Making the Movie

Filmmaking tips, resources, reviews, news and links.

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Wednesday Links: The People vs. Screening Room

Most of these links come from the @makingthemovie Twitter stream. If you’d like to see them as they come, follow us on Twitter.

Fast to Create: How 6 Great Proof-Of-Concept Shorts Spawned Feature Film Deals

Vox: The worst movies with the biggest box office – Michael Bay’s Transformer films are, statistically, the biggest lightning rods. I will not defend them, but Armageddon is also on the list. And that’s definitely the fault of the critics.

The Memory Palace tells the incredible true story of MGM’s lion (podcast)

The A.V. Club: The villain gap: Why Soviet movies rarely had American bad guys

Movie Mezzanine has an in depth article that starts by exploring the dearth of female directed films on boutique labels and goes much deeper… “For a while, Warner refused to sub-license and instead took the cheapest shortcut in releasing films: they threw a bunch of titles on VOD platforms without doing any restoration work on them. This is why sub-licensing is so important. If you give DVD distributors a chance to beautify a beloved classic, everyone benefits: the studio, the DVD distributor, and cinephiles alike.” Also read Criterion’s response

Slant Magazine: 100 Essential Films – The list is from 2003, but it’s been going around this week. Lots of provocative and interesting choices for alternative ‘classics’.

City Absurdia: The Phantom Menace: the Most Influential Film of the Nineties? (Video)

Deadline sat down some Hollywood lawyers to talk about The People vs. OJ Simpson, but they also addressed the movie industry:

ZIFFREN: I’ll give you some startling numbers. In the United States, one-third of the populous does not see one movie in a theater in a year. One-third.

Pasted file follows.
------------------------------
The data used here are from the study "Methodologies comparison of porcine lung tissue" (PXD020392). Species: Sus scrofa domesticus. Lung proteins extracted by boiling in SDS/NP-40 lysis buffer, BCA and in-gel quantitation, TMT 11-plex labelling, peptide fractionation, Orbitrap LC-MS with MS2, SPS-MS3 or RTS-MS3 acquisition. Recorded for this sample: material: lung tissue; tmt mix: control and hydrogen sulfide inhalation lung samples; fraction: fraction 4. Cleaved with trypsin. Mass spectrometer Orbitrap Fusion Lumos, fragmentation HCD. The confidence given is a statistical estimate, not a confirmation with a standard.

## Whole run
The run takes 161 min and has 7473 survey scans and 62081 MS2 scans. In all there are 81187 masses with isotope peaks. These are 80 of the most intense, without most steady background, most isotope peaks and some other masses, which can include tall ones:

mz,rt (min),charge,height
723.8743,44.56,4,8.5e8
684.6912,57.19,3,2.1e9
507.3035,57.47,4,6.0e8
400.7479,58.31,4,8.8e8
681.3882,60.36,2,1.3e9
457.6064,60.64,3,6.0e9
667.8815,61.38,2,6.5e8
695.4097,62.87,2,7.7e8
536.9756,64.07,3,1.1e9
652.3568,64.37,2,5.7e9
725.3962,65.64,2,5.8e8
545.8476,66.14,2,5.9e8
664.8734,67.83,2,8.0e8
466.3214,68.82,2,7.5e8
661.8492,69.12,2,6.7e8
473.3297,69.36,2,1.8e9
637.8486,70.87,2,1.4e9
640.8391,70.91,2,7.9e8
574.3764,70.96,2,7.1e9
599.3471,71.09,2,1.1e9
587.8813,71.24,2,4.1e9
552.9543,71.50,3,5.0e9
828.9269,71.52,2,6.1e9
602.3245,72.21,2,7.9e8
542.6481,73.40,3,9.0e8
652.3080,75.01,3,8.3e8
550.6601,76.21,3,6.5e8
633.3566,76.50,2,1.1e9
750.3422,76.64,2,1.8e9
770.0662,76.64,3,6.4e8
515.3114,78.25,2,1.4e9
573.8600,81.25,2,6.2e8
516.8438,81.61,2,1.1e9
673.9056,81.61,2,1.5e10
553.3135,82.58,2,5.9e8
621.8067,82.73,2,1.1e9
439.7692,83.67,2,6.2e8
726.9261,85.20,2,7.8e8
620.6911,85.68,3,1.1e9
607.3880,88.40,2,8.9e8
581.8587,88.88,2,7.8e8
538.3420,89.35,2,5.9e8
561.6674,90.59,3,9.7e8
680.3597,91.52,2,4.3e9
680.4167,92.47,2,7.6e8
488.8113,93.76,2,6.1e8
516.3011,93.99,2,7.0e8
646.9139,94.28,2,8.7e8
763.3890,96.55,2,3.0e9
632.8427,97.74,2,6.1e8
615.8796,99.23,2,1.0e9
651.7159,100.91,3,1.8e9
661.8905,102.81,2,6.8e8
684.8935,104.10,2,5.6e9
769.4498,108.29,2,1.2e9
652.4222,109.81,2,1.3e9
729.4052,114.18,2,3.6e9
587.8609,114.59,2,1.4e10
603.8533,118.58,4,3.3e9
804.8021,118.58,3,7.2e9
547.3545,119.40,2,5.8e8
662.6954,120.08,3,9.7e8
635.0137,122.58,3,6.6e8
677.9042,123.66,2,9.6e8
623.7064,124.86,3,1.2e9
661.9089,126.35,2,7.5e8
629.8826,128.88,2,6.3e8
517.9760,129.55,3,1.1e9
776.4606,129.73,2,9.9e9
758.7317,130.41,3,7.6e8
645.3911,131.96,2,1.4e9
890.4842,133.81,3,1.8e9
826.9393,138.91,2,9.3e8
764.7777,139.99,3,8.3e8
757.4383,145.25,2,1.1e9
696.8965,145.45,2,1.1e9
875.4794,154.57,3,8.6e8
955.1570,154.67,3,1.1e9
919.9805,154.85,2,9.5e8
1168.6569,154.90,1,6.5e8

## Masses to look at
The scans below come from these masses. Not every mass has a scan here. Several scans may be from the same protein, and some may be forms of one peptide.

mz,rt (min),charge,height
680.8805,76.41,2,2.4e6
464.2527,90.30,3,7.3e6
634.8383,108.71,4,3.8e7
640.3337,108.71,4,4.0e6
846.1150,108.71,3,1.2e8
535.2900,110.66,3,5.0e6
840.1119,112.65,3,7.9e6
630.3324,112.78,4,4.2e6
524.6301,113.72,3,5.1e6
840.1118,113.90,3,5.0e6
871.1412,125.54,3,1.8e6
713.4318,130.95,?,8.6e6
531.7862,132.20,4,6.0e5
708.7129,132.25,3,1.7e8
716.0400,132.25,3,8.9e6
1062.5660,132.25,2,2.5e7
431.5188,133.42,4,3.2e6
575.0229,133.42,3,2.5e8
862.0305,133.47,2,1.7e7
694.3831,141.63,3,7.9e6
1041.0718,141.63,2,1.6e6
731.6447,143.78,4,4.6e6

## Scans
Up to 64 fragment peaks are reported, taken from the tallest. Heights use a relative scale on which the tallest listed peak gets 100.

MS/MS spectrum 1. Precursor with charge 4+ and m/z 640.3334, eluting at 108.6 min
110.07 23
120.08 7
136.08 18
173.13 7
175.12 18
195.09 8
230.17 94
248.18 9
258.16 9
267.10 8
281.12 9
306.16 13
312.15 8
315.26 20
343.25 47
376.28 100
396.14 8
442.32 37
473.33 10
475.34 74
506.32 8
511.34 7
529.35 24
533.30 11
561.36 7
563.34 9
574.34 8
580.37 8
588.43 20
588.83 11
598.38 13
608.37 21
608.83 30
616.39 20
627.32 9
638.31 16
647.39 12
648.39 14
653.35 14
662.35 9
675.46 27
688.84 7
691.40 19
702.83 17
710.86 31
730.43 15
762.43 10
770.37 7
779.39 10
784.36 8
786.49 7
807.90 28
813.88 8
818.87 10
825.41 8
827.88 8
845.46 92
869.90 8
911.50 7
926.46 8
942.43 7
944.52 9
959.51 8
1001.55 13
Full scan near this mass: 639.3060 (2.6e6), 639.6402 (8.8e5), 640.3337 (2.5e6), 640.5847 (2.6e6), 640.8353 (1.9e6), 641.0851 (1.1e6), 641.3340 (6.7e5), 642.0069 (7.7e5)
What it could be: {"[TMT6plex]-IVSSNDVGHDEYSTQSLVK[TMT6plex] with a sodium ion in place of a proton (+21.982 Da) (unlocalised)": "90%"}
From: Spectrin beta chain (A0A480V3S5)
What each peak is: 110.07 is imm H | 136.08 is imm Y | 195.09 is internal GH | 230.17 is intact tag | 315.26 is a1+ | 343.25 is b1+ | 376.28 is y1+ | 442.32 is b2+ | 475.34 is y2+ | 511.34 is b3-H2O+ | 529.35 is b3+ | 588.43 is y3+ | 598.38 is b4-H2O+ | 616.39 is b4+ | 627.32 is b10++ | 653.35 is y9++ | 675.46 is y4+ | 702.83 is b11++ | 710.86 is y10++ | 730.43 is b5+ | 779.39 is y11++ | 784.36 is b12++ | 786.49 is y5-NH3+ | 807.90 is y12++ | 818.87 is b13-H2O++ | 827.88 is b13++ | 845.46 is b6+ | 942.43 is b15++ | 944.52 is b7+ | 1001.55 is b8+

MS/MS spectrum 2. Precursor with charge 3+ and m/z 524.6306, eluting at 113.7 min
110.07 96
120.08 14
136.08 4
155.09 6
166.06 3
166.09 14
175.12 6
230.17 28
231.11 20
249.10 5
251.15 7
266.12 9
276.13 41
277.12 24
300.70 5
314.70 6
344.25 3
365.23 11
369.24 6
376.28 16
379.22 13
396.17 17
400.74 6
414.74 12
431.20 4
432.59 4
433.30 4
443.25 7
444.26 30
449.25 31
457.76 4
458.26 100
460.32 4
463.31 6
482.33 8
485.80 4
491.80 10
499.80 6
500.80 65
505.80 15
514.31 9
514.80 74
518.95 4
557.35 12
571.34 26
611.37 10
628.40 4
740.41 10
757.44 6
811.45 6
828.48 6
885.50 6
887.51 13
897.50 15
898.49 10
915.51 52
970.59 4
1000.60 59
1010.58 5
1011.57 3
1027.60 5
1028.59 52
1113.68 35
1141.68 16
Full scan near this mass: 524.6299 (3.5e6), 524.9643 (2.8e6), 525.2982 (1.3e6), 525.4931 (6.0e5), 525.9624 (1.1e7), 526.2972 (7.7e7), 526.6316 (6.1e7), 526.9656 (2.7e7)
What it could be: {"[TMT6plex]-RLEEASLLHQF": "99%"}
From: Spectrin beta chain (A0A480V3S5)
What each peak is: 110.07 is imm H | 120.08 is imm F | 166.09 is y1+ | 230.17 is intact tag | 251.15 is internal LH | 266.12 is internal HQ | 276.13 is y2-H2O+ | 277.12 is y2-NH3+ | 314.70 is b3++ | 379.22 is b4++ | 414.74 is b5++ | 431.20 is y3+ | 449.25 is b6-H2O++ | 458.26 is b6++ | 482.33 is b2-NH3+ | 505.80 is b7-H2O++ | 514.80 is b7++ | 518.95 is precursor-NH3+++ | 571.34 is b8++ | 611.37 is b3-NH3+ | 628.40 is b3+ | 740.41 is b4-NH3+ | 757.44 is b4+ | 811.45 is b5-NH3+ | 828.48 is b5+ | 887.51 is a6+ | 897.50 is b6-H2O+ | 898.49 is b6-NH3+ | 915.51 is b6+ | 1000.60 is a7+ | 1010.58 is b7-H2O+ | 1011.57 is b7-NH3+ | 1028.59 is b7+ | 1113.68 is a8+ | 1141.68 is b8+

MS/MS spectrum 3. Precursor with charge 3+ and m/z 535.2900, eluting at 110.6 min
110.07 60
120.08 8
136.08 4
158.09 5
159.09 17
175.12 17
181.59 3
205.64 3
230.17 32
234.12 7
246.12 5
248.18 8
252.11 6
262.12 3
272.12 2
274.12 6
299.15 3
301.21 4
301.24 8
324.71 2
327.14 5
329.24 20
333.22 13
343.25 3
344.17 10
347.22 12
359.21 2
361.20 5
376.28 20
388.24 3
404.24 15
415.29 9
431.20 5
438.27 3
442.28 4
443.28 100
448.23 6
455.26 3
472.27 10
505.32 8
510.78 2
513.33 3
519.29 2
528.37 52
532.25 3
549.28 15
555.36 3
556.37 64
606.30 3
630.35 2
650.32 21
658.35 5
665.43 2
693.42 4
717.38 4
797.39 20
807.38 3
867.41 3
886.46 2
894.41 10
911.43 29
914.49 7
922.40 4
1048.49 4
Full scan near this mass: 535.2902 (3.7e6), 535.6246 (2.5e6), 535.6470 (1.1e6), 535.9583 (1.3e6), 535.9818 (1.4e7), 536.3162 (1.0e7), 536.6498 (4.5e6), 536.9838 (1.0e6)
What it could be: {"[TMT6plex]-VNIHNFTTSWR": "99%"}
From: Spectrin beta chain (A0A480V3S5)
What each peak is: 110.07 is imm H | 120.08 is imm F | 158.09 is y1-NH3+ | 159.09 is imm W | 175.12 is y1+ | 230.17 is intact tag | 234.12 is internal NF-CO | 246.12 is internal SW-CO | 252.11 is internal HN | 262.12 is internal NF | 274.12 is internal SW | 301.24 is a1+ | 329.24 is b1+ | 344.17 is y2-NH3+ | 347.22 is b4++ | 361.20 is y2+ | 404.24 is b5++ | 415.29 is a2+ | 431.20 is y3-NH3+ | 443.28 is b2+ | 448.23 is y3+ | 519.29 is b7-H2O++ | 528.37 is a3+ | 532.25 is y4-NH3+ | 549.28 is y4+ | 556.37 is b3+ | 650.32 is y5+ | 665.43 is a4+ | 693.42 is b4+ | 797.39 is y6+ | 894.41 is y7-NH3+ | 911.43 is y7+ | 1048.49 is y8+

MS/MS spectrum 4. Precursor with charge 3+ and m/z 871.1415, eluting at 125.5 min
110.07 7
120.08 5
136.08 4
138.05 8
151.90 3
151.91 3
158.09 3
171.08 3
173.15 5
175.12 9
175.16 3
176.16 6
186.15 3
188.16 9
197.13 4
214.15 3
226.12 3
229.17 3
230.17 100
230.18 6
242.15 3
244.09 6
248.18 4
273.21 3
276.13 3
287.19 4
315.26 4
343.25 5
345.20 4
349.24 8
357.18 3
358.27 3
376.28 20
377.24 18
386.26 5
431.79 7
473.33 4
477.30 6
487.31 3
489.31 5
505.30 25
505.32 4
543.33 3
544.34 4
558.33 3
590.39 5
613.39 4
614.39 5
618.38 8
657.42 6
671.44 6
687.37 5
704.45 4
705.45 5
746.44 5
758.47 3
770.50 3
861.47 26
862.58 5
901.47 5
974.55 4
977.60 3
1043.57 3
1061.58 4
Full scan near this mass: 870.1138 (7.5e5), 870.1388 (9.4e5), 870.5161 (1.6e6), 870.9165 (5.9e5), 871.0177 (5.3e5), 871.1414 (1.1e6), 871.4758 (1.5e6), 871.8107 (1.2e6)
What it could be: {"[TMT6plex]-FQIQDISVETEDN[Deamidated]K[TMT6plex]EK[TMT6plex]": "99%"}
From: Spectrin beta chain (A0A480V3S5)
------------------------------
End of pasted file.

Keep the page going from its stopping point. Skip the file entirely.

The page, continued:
DEADLINE: I’ve heard that figure before and I always find it hard to believe.

SINGER: You think it’s too high?

DEADLINE: I think it’s too low.

SINGER: I agree with that. I think it’s more than a third.

GLASER: It’s high.

ZIFFREN: The next step is of the remaining two-thirds, there are roughly more than half of the remainder who go to one to five movies a year. Eleven percent of the populous buys 52% of the tickets.

GLASER: That’s interesting.

SINGER: That’s amazing.

ZIFFREN: Here is the real problem. The problem is those are not the 18 to 24 year olds. They’re older. So we’re losing the core audience. That’s the problem with the movie business.

YOUR WEEKLY WISDOM:

Wednesday Links: Critical Kryptonite

Most of these links come from the @makingthemovie Twitter stream. If you’d like to see them as they come, follow us on Twitter.


Deadline: How Batman V Superman will turn a profit despite the critical kryptonite – See also Vulture’s speculations on what Lex Luthor’s plan was meant to be, exactly. And the SlashFilmcast had a healthy 2-hour discussion of the film, the first part of which is spoiler-free.

Hollywood is overwhelmingly left. Perhaps there’s discrimination after the fact but creative areas are almost always heavily left. Police, military, engineering, there are certain things that are more conducive to minds predisposed to conservatism.” – Economist Tyler Cowen has a wide-ranging discussion with sociologist Jonathan Haidt, which touches on political attitudes in creative fields.

Nerdwriter: How Alfred Hitchcock Blocks A Scene

FiveThirtyEight: The First ‘My Big Fat Greek Wedding’ Was The Blockbuster Nobody Saw Coming

YOUR WEEKLY WISDOM: